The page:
https://loopvids.s3.amazonaws.com/Sept09Post.mp4 What does it mean to put the cart before the horse? Normally horses pull carts. Horses have a lot of strength. Which is why horsepower is a unit of power. Power is energy per time. A cart, on the other hand, can only hold stuff. It can't do anything. So putting the cart before the horse means to get things backwards. Or to misunderstand which part is doing the work. And which part is being effected by the work. Another similar metaphor from self help is "the wake doesn't drive the boat." Boats move under their own power. The wake is behind the boat. A passive effect. This is normally used to talk about how our past doesn't drive our future. Our past is an effect of our past actions. Another similar metaphor is driving by looking in the rear view mirror. Instead of looking ahead, we sometimes look behind. Of course, if you're actually driving, and this isn't a metaphor, you'll crash. Crashing comes when not looking where you are going. All these metaphors are based on misunderstanding cause and effect. This is pretty common for humans. We see cause effect everywhere when it doesn't exist. Which means we mostly misunderstand pretty much everything. The most complicated interactions are emotional. Especially when other people do and say things, and we don't know why. We wonder what they want. We wonder why they did or didn't do what they did. If you aren't careful, we can start to project. We might imagine something bad that happened to us before. And since we FEAR those things happening again, we'll tend to see them when they don't exist. Which can actually CREATE those things. This is hard to see from inside your brain. Human emotional interactions are very complicated. Very easy to misunderstand. Even couples who have been together for a long time have a hard time communicating. However, all humans are driven by our deep instincts. Even if we don't want to acknowledge them. But if you take the time to understand what these instincts are, understanding complex human behavior is much easier. Turns out things are much simpler that we imagine. Because most of the time we are projecting. Which means most of the time we are reading MUCH MORE into a situation that is actually happening. Take a step back and see what makes people tick. You'll be able to predict actions. You'll be able to read emotions. You'll be able to create the relationships you want. And avoid the ones you don't. Learn How: http://mindpersuasion.com/love-instinct/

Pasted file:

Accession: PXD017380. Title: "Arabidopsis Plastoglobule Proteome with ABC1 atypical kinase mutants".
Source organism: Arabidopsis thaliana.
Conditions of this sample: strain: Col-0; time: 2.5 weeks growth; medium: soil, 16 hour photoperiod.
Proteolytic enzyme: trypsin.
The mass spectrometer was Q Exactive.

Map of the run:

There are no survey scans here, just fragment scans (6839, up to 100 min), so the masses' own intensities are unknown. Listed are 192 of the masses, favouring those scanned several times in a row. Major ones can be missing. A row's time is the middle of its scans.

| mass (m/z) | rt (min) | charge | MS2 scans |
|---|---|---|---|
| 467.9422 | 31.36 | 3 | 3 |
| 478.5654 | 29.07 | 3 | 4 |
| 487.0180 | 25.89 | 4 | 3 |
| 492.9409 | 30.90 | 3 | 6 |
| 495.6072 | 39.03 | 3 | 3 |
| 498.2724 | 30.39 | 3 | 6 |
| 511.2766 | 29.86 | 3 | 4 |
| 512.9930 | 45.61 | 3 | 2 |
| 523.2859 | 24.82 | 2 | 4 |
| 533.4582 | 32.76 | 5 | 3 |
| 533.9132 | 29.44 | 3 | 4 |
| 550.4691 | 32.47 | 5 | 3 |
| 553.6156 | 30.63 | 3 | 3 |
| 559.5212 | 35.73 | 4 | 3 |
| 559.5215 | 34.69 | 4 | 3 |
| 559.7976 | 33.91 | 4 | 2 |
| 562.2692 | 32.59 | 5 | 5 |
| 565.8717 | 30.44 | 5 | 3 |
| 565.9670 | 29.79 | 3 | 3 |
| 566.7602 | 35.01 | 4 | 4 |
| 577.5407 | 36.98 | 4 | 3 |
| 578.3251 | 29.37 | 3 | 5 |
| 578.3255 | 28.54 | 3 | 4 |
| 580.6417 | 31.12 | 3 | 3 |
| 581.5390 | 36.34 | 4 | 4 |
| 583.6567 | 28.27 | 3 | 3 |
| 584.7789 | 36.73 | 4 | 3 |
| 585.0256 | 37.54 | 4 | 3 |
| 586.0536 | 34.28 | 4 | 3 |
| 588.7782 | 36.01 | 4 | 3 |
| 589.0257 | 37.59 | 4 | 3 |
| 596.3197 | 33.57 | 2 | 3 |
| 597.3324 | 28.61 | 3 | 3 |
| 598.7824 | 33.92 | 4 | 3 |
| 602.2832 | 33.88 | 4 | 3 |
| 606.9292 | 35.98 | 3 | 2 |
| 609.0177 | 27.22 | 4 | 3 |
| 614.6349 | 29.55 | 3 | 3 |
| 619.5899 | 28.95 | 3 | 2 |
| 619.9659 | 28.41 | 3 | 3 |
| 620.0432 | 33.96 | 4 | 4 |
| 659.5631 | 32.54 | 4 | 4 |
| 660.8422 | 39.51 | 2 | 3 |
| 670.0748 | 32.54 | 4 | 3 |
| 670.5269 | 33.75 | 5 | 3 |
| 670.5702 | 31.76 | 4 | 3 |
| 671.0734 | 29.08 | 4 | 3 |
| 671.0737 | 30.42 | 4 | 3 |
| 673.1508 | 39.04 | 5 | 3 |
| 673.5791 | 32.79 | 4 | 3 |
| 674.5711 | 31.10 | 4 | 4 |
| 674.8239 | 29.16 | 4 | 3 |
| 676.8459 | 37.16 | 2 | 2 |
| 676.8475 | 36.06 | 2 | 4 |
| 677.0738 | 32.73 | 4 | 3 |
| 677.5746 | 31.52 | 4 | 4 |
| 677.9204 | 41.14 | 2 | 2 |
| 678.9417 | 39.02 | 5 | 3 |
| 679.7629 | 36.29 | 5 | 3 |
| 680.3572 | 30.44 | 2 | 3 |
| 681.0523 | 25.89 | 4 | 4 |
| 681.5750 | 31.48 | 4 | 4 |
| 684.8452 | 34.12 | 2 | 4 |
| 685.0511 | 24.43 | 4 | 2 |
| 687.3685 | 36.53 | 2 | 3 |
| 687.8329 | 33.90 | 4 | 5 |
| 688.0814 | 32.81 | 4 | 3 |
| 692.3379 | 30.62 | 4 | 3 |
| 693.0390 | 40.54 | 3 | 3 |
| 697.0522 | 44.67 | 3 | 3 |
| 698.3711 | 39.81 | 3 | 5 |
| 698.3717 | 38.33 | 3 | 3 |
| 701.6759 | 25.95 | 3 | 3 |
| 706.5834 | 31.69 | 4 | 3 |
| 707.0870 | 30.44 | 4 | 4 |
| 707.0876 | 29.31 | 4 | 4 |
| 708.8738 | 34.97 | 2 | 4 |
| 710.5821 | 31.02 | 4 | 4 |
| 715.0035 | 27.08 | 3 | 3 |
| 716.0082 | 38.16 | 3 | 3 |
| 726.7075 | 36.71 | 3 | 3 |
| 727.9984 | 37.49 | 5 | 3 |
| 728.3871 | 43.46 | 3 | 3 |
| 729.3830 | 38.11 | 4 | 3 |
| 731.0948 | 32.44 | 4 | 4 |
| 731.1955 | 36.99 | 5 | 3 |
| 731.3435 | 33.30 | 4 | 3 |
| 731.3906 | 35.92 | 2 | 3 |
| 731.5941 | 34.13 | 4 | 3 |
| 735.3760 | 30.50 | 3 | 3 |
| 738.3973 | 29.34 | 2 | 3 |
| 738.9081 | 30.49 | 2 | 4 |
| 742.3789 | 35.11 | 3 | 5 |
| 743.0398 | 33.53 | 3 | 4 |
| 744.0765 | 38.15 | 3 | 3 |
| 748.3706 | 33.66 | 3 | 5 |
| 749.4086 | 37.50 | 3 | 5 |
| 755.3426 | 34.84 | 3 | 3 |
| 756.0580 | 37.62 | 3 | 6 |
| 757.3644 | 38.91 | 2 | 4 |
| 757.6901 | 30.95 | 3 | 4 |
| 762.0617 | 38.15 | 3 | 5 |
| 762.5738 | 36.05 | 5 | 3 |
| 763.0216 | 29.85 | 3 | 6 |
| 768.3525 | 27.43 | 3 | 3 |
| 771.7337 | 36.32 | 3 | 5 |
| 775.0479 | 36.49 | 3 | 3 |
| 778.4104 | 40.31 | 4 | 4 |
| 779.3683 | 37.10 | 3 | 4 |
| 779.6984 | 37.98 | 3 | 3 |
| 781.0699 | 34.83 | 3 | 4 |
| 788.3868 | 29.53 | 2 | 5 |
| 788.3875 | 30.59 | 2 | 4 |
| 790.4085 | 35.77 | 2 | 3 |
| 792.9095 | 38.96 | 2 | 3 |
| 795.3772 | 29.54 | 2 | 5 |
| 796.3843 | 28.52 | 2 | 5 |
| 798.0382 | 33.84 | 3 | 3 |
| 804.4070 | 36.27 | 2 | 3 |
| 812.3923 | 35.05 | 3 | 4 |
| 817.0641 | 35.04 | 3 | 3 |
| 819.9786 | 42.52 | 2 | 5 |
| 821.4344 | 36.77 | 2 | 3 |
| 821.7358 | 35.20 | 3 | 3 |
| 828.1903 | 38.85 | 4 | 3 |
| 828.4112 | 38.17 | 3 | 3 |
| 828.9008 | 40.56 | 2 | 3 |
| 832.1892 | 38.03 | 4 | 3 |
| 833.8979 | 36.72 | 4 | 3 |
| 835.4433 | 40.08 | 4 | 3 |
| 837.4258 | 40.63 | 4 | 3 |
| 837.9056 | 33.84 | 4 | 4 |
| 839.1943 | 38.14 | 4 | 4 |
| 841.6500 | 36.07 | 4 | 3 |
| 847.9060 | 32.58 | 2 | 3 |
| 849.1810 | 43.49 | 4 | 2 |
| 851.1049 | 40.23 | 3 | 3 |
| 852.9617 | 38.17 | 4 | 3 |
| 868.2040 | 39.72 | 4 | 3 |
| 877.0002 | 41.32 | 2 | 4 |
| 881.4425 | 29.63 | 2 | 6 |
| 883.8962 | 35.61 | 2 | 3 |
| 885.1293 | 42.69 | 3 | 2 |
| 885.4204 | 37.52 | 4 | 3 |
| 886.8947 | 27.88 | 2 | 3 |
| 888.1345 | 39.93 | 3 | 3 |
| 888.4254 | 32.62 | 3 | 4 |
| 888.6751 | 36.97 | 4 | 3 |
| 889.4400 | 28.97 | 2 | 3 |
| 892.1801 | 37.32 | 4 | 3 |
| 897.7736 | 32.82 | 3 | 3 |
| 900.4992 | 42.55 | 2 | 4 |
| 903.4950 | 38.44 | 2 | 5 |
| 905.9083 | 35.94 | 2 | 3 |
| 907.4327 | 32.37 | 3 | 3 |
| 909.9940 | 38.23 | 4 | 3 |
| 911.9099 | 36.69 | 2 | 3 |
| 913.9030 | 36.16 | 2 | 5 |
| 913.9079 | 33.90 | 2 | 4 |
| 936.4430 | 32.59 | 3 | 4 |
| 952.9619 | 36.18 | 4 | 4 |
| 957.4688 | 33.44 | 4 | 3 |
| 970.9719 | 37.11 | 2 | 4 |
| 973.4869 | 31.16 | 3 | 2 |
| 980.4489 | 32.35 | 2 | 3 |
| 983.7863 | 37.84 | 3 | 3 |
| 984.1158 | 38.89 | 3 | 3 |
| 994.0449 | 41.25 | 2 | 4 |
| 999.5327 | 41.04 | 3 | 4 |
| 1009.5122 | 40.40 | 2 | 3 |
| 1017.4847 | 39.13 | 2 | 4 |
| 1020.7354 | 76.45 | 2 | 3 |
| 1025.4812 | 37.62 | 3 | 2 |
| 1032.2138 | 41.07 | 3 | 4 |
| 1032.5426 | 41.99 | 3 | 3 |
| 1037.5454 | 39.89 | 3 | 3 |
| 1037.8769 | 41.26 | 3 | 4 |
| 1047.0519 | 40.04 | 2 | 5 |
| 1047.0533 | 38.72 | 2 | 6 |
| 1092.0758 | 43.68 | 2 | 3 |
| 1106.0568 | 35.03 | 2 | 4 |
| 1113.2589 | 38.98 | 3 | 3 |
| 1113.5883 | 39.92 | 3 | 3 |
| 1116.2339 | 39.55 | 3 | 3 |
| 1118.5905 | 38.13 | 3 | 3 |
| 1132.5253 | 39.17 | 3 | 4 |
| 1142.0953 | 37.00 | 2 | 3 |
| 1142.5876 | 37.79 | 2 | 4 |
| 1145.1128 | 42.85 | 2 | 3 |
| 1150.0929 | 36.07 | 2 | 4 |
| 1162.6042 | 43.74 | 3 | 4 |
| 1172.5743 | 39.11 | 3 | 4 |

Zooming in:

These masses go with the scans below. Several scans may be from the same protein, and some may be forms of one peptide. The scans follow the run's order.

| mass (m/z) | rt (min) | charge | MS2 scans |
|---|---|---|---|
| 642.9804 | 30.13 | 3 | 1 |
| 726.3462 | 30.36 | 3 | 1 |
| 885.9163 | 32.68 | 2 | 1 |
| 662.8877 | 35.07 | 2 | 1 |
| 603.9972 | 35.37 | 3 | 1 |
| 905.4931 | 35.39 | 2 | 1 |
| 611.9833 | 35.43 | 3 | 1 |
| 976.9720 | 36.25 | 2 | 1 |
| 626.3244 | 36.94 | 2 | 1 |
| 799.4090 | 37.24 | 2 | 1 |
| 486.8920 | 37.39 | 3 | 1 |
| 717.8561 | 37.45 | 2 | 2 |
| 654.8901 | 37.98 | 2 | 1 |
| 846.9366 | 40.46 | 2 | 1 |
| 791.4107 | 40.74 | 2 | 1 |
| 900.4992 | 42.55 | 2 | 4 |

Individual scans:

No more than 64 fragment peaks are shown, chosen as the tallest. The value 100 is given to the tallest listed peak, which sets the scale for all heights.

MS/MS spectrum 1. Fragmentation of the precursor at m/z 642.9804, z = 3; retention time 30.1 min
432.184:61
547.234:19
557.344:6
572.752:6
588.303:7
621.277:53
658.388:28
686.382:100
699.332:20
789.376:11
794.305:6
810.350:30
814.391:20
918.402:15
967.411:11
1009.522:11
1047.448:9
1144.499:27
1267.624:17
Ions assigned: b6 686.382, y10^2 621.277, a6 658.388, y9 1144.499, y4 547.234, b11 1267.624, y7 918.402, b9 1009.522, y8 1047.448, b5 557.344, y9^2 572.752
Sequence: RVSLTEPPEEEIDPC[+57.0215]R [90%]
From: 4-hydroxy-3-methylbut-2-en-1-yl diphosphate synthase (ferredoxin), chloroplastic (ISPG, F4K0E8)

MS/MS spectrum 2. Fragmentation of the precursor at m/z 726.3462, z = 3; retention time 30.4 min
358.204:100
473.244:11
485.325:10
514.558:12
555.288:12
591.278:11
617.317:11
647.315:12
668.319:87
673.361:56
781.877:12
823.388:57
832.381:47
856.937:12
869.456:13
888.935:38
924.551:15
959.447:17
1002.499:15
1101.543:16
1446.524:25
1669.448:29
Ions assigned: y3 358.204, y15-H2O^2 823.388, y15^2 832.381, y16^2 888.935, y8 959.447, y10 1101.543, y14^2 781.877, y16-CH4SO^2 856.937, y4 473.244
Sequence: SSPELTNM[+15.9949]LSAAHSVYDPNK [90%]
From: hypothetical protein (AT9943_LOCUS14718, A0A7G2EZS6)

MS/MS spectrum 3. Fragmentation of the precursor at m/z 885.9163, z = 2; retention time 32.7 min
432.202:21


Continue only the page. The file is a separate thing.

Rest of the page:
https://loopvids.s3.amazonaws.com/Aug24Post.mp4 Externalizing is a very common human trait. It's when WE have a problem. But we don't want to admit it. So we imagine the problems is OUT THERE. It works metaphorically like a semi-permeable membrane. The kind around our cells that only lets good stuff in. And keeps out the bad stuff. Every aspect of our mind-body system was put there for a reason. Unfortunately, a lot of it is outdated. Like government computer systems. The problem is when use our natural defense systems too much. Externalizing is a powerful and necessary way to protect our ego. Way back in the day, when life was very dangerous and difficult, having a weak ego was DEADLY. It was always go-time. But today, life is MUCH more complicated. Back in the day, it was us, our buddies and our environment. Back in the day, our environment was the natural world. Trees, rocks, unexpected thunderstorms, animals, both predator and prey. Simple. Kill or be killed. Today, it's not so simple. In fact, it's WAY complicated. In the old days you either KILLED something in the environment, literally. Or that thing KILLED you. Literally. Today our environment is OTHER PEOPLE. Nobody is going to kill us. And we aren't going to kill anybody. Unfortunately, many of our programs haven't quite caught up. So our instincts need re-calibrating. So does our natural learner. Our natural learn KNOWS that takes plenty of practice to get something down. Music, sports, etc. But our natural learner doesn't quite see this with social situations. Our natural learner sees social situations as a kill or be killed type of thing. Which is why EVERYBODY is intimidated in social situations. Some a little. Some a lot. But unless you can turn down the natural anxiety to workable levels, you'll stay on the sidelines. And keep telling yourself the problem is OUT THERE. So long as you believe the problem is OUT THERE, you'll never feel comfortable. But once you accept that at least part of the problem is INSIDE, then you can fix it. Re-calibrate it. Get in the game and start learning some skills. But, won't that be terrifying? Nope. Re-calibrating your social instincts is actually pretty BORING. Like studying history, when you'd rather be playing video games. But if you do a few minutes a day, you'll eventually reach a tipping point. When getting in the game is FUN. Like it should be. Learn How: http://mindpersuasion.com/social-anxiety-killer/